subsidiary of National City Corporation, a business unit of National Consumer Finance. The
company has about 8,000 employees and operates 330 lending offices in 37 States. It is the
country’s ninth largest mortgage loan originator, with loan originations in excess of $105 billion
in 2003.

The audit objectives were to determine whether 1) the mortgagee acted in a prudent manner and
complied with HUD regulations, procedures, and instructions in the origination of the Federal
Housing Administration-insured single-family mortgages selected for review and 2) the
mortgagee’s quality control plan, as implemented, met HUD requirements.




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                                RESULTS OF AUDIT

Finding 1: National City Mortgage Did Not Always Comply with
           HUD Underwriting Requirements
For 2 of the 31 loans reviewed, we found the lender’s underwriters did not comply with HUD
Handbook instructions for qualifying borrowers for HUD-insured mortgages. This occurred
because the underwriter (1) did not obtain current income information and (2) mistook an
amended petition for divorce as the final decree and excluded the spouse’s liabilities from the
loan ratio calculations. Because of these underwriter errors, the lender approved two loans for
unqualified borrowers, resulting in a claim of $5,506 and in a $235,660 unnecessary risk of loss
to the HUD-Federal Housing Administration insurance fund.




 Two of the 31 Loans Reviewed Had a
 Significant Underwriting Error


               Underwriter Did Not Obtain Current Income Information - Loan 561-7688322

               Section 2, Effective Income, of HUD Handbook 4155.1, REV-4, CHG-1, issued
               September 28, 1995, requires the underwriter to ensure that the anticipated
               amount of income and likelihood of its continuance must be established to
               determine the borrower’s capacity to repay the mortgage debt.

               Part 2-7 D, Commission Income, of the Handbook also requires significant
               compensating factors for loan approval for individuals whose commission income
               shows a decrease from one year to the next. Additionally, part 2-9 C, Analyzing
               Income, states: “Annual earnings that are stable or increasing are acceptable.
               Conversely, a borrower whose business shows a significant decline in income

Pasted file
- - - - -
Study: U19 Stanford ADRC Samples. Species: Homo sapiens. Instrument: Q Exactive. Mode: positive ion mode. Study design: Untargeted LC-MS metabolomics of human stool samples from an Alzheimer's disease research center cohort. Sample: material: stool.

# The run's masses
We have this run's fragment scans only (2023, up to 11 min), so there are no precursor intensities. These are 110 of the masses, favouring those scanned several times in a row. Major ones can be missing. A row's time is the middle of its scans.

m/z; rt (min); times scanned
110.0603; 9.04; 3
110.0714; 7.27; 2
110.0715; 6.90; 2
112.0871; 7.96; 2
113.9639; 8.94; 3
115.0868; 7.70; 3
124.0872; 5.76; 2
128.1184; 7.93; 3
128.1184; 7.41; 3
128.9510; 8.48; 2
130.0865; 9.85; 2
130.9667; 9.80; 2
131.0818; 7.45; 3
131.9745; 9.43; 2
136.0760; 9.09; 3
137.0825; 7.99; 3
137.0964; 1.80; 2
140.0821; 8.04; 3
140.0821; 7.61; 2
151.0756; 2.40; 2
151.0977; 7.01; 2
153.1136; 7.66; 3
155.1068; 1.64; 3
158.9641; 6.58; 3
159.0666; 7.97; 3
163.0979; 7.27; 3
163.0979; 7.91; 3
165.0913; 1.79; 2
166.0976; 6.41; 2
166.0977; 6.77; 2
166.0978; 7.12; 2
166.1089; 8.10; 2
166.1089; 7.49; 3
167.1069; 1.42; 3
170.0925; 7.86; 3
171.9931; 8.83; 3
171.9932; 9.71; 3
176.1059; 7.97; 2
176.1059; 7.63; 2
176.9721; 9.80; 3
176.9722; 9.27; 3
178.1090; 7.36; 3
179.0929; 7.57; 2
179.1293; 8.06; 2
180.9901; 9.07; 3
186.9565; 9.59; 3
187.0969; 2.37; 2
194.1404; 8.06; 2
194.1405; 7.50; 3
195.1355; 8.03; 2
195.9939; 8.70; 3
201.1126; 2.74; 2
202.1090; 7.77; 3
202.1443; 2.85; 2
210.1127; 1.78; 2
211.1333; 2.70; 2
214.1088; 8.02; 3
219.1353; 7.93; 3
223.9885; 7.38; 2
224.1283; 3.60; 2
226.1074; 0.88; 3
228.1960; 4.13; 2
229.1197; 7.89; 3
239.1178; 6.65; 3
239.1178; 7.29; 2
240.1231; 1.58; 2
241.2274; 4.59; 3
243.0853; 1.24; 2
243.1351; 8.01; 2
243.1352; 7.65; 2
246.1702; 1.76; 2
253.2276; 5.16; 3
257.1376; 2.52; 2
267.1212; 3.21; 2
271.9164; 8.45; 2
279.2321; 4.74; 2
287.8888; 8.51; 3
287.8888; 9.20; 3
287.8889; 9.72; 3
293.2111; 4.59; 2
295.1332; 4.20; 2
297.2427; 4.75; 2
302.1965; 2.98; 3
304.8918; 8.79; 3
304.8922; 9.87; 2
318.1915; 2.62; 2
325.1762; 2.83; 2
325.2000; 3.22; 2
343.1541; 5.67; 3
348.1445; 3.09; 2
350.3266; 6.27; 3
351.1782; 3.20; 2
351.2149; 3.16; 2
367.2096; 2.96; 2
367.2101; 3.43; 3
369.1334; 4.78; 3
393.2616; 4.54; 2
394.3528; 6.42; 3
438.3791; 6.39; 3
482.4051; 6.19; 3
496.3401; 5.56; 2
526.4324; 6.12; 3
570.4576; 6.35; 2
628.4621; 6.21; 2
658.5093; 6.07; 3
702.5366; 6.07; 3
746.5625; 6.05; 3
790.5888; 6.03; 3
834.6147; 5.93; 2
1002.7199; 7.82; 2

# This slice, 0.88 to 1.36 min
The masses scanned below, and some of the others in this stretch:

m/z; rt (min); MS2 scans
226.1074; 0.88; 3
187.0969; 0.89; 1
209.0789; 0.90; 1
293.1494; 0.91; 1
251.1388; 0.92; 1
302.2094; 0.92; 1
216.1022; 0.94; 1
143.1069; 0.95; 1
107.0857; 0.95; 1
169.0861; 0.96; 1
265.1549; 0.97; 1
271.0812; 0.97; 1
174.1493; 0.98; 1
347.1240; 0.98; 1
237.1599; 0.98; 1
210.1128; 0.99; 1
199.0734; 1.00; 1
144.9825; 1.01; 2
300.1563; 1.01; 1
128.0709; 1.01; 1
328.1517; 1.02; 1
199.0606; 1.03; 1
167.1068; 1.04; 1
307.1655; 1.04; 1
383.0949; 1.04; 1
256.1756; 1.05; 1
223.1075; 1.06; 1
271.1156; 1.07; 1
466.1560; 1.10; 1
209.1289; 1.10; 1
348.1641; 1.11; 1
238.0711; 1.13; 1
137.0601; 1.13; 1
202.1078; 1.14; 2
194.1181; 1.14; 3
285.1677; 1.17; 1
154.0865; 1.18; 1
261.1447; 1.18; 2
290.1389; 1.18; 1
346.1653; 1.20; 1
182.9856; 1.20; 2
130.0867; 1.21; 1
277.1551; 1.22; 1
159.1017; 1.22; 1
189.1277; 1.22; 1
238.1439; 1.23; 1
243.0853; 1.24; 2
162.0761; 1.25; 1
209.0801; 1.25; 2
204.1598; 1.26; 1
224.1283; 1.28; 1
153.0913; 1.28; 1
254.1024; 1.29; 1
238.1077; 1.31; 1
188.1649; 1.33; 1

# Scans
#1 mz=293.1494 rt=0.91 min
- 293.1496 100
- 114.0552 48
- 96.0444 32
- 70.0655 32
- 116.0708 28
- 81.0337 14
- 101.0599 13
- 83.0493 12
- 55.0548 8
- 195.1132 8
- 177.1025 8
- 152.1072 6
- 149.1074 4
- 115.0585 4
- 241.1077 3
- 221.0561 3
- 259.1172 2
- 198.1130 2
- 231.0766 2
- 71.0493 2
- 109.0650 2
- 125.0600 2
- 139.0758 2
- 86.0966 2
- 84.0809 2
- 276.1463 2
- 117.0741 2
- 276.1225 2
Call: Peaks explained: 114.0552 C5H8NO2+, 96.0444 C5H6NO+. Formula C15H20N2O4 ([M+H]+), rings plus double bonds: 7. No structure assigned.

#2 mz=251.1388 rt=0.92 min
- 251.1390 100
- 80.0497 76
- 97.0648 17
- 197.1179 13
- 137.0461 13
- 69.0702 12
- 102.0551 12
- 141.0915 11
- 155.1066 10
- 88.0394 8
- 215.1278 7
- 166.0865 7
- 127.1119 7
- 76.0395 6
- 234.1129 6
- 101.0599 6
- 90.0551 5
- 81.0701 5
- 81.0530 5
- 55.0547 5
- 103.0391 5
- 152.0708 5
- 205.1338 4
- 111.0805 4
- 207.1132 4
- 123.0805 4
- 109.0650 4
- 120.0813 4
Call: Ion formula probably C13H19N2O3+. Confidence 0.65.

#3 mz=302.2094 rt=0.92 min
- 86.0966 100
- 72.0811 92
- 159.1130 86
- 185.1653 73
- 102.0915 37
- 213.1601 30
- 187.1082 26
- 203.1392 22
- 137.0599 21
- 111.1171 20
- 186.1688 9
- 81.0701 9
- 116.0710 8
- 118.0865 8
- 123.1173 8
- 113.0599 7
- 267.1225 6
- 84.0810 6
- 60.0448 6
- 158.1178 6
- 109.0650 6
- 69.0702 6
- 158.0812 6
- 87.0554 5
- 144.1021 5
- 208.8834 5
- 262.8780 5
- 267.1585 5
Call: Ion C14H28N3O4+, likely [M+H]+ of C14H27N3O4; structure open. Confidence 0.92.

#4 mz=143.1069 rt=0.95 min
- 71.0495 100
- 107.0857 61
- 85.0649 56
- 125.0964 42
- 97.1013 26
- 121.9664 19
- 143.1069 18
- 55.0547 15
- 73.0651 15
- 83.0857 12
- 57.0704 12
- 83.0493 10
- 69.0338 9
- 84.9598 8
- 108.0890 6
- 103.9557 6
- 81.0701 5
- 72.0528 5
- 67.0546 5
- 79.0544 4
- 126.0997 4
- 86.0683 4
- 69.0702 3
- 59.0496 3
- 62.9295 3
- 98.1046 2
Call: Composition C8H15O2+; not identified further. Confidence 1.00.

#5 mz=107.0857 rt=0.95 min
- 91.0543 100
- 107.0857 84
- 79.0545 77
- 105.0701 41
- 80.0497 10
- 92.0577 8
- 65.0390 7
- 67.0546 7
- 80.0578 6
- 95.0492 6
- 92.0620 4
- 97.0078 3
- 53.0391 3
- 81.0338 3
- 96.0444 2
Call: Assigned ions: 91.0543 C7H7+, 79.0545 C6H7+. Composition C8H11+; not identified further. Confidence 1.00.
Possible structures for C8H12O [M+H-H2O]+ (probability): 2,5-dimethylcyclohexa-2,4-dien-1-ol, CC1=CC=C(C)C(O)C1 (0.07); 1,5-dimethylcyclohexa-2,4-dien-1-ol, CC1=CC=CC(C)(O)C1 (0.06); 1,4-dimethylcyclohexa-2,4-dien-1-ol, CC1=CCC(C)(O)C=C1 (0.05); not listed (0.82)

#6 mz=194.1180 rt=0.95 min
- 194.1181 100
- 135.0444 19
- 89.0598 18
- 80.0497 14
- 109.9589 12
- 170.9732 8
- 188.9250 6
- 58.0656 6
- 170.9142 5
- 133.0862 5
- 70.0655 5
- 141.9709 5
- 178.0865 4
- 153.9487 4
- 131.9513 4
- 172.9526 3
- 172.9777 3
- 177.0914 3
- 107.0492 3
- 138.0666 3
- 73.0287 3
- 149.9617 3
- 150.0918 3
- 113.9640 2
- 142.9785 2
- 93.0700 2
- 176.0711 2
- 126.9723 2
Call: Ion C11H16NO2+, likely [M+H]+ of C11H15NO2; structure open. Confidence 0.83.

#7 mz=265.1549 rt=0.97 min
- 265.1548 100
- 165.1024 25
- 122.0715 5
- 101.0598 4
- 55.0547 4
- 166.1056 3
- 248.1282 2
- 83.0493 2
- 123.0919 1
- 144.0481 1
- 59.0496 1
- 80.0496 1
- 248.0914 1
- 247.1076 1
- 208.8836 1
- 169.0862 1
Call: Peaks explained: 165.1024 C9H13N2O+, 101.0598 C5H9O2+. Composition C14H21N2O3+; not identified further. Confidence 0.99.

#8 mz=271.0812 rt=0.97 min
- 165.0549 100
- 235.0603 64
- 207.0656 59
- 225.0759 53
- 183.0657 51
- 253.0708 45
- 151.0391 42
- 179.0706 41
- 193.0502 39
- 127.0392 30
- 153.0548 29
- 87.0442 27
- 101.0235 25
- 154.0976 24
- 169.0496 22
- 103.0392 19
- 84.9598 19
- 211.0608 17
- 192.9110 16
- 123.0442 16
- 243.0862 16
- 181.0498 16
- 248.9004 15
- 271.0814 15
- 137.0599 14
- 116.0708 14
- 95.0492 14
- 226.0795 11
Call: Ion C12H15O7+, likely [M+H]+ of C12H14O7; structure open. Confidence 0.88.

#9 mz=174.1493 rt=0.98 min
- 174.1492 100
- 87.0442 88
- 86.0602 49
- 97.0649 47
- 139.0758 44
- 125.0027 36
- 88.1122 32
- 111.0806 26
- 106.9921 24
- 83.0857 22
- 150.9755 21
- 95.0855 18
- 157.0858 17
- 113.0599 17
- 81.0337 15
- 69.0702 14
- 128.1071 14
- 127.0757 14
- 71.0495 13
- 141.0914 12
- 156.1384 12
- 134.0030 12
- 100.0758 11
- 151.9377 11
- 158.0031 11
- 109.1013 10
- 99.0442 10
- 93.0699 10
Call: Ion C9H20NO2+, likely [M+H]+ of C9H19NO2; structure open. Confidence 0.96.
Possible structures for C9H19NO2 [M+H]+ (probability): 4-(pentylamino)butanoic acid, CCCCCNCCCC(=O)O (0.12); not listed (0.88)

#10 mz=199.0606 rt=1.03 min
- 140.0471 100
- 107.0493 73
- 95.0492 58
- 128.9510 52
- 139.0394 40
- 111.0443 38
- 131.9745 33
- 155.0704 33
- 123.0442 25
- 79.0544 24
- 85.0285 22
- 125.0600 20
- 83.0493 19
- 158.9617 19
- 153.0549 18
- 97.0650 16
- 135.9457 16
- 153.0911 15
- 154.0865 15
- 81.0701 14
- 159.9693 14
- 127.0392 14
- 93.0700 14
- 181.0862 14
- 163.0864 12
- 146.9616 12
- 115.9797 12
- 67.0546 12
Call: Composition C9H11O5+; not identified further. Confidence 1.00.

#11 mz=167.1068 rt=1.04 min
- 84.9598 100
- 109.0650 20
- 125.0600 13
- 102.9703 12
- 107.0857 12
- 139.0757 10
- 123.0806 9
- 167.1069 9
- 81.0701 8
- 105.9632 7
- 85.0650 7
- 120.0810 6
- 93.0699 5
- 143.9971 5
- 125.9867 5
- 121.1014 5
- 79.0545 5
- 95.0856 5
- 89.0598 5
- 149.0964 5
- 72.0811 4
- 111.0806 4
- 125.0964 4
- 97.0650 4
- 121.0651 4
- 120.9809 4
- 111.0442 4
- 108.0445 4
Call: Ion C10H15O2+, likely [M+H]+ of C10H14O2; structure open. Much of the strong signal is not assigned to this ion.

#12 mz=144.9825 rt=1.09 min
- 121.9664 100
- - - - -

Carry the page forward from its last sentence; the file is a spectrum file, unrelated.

over the period analyzed may not be acceptable even if current income and debt
               ratios meet our guidelines.”

               The borrower’s commission income went from $95,178 in 2000 to $81,632 in
               2001, a decrease of 14.2 percent. Even though the loan did not close until January
               21, 2003, the loan file had no documentation of the borrower’s 2002 income. We
               obtained a copy of the borrower’s 1099 tax form for 2002, which showed an
               income of $51,568. This was a 36.8-percent decline in the borrower’s income
               from 2001 to 2002 and a 45.8-percent overall decline in the borrower’s income
               from 2000 to 2002.

               The loan underwriter stated that she followed the instructions provided by the
               Loan Prospector System and only reviewed the two most recent borrower income
               tax returns that were available at that time, 2001 and 2000. The underwriter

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acknowledged that there had been a decline in the borrower’s income from 2000
to 2001 but felt that the decrease was not significant. The underwriter also stated
that no additional steps had been taken to determine the borrower’s 2002 income.

We recalculated the borrower’s debt to income ratios based on the 2002 income
of $51,568. The results showed a mortgage payment expense to effective income
ratio of 46 percent and a total fixed payment to effective income ratio of 50
percent. These ratios exceeded HUD guidelines. HUD Handbook 4155.1, REV-
4, CHG-1, chapter 2-12, Debt to Income Ratios, paragraph A, Mortgage Payment
Expense to Effective Income, states: “If the total mortgage payment does not
exceed 29 percent of gross effective income, the relationship of the mortgage
payment to income is considered acceptable. A ratio exceeding 29 percent may
be acceptable if significant compensating factors are presented.” The Handbook
also states under paragraph B, Total Fixed Payment to Effective Income: “If the
total mortgage payment and all recurring charges does not exceed 41 percent of
gross effective income, the relationship of total obligations to income is
considered acceptable. A ratio exceeding 41 percent may be acceptable if
significant compensating factors are presented.”

The underwriter did not comply with HUD Handbook requirements when
underwriting this loan. The underwriter noted the decline in the borrower’s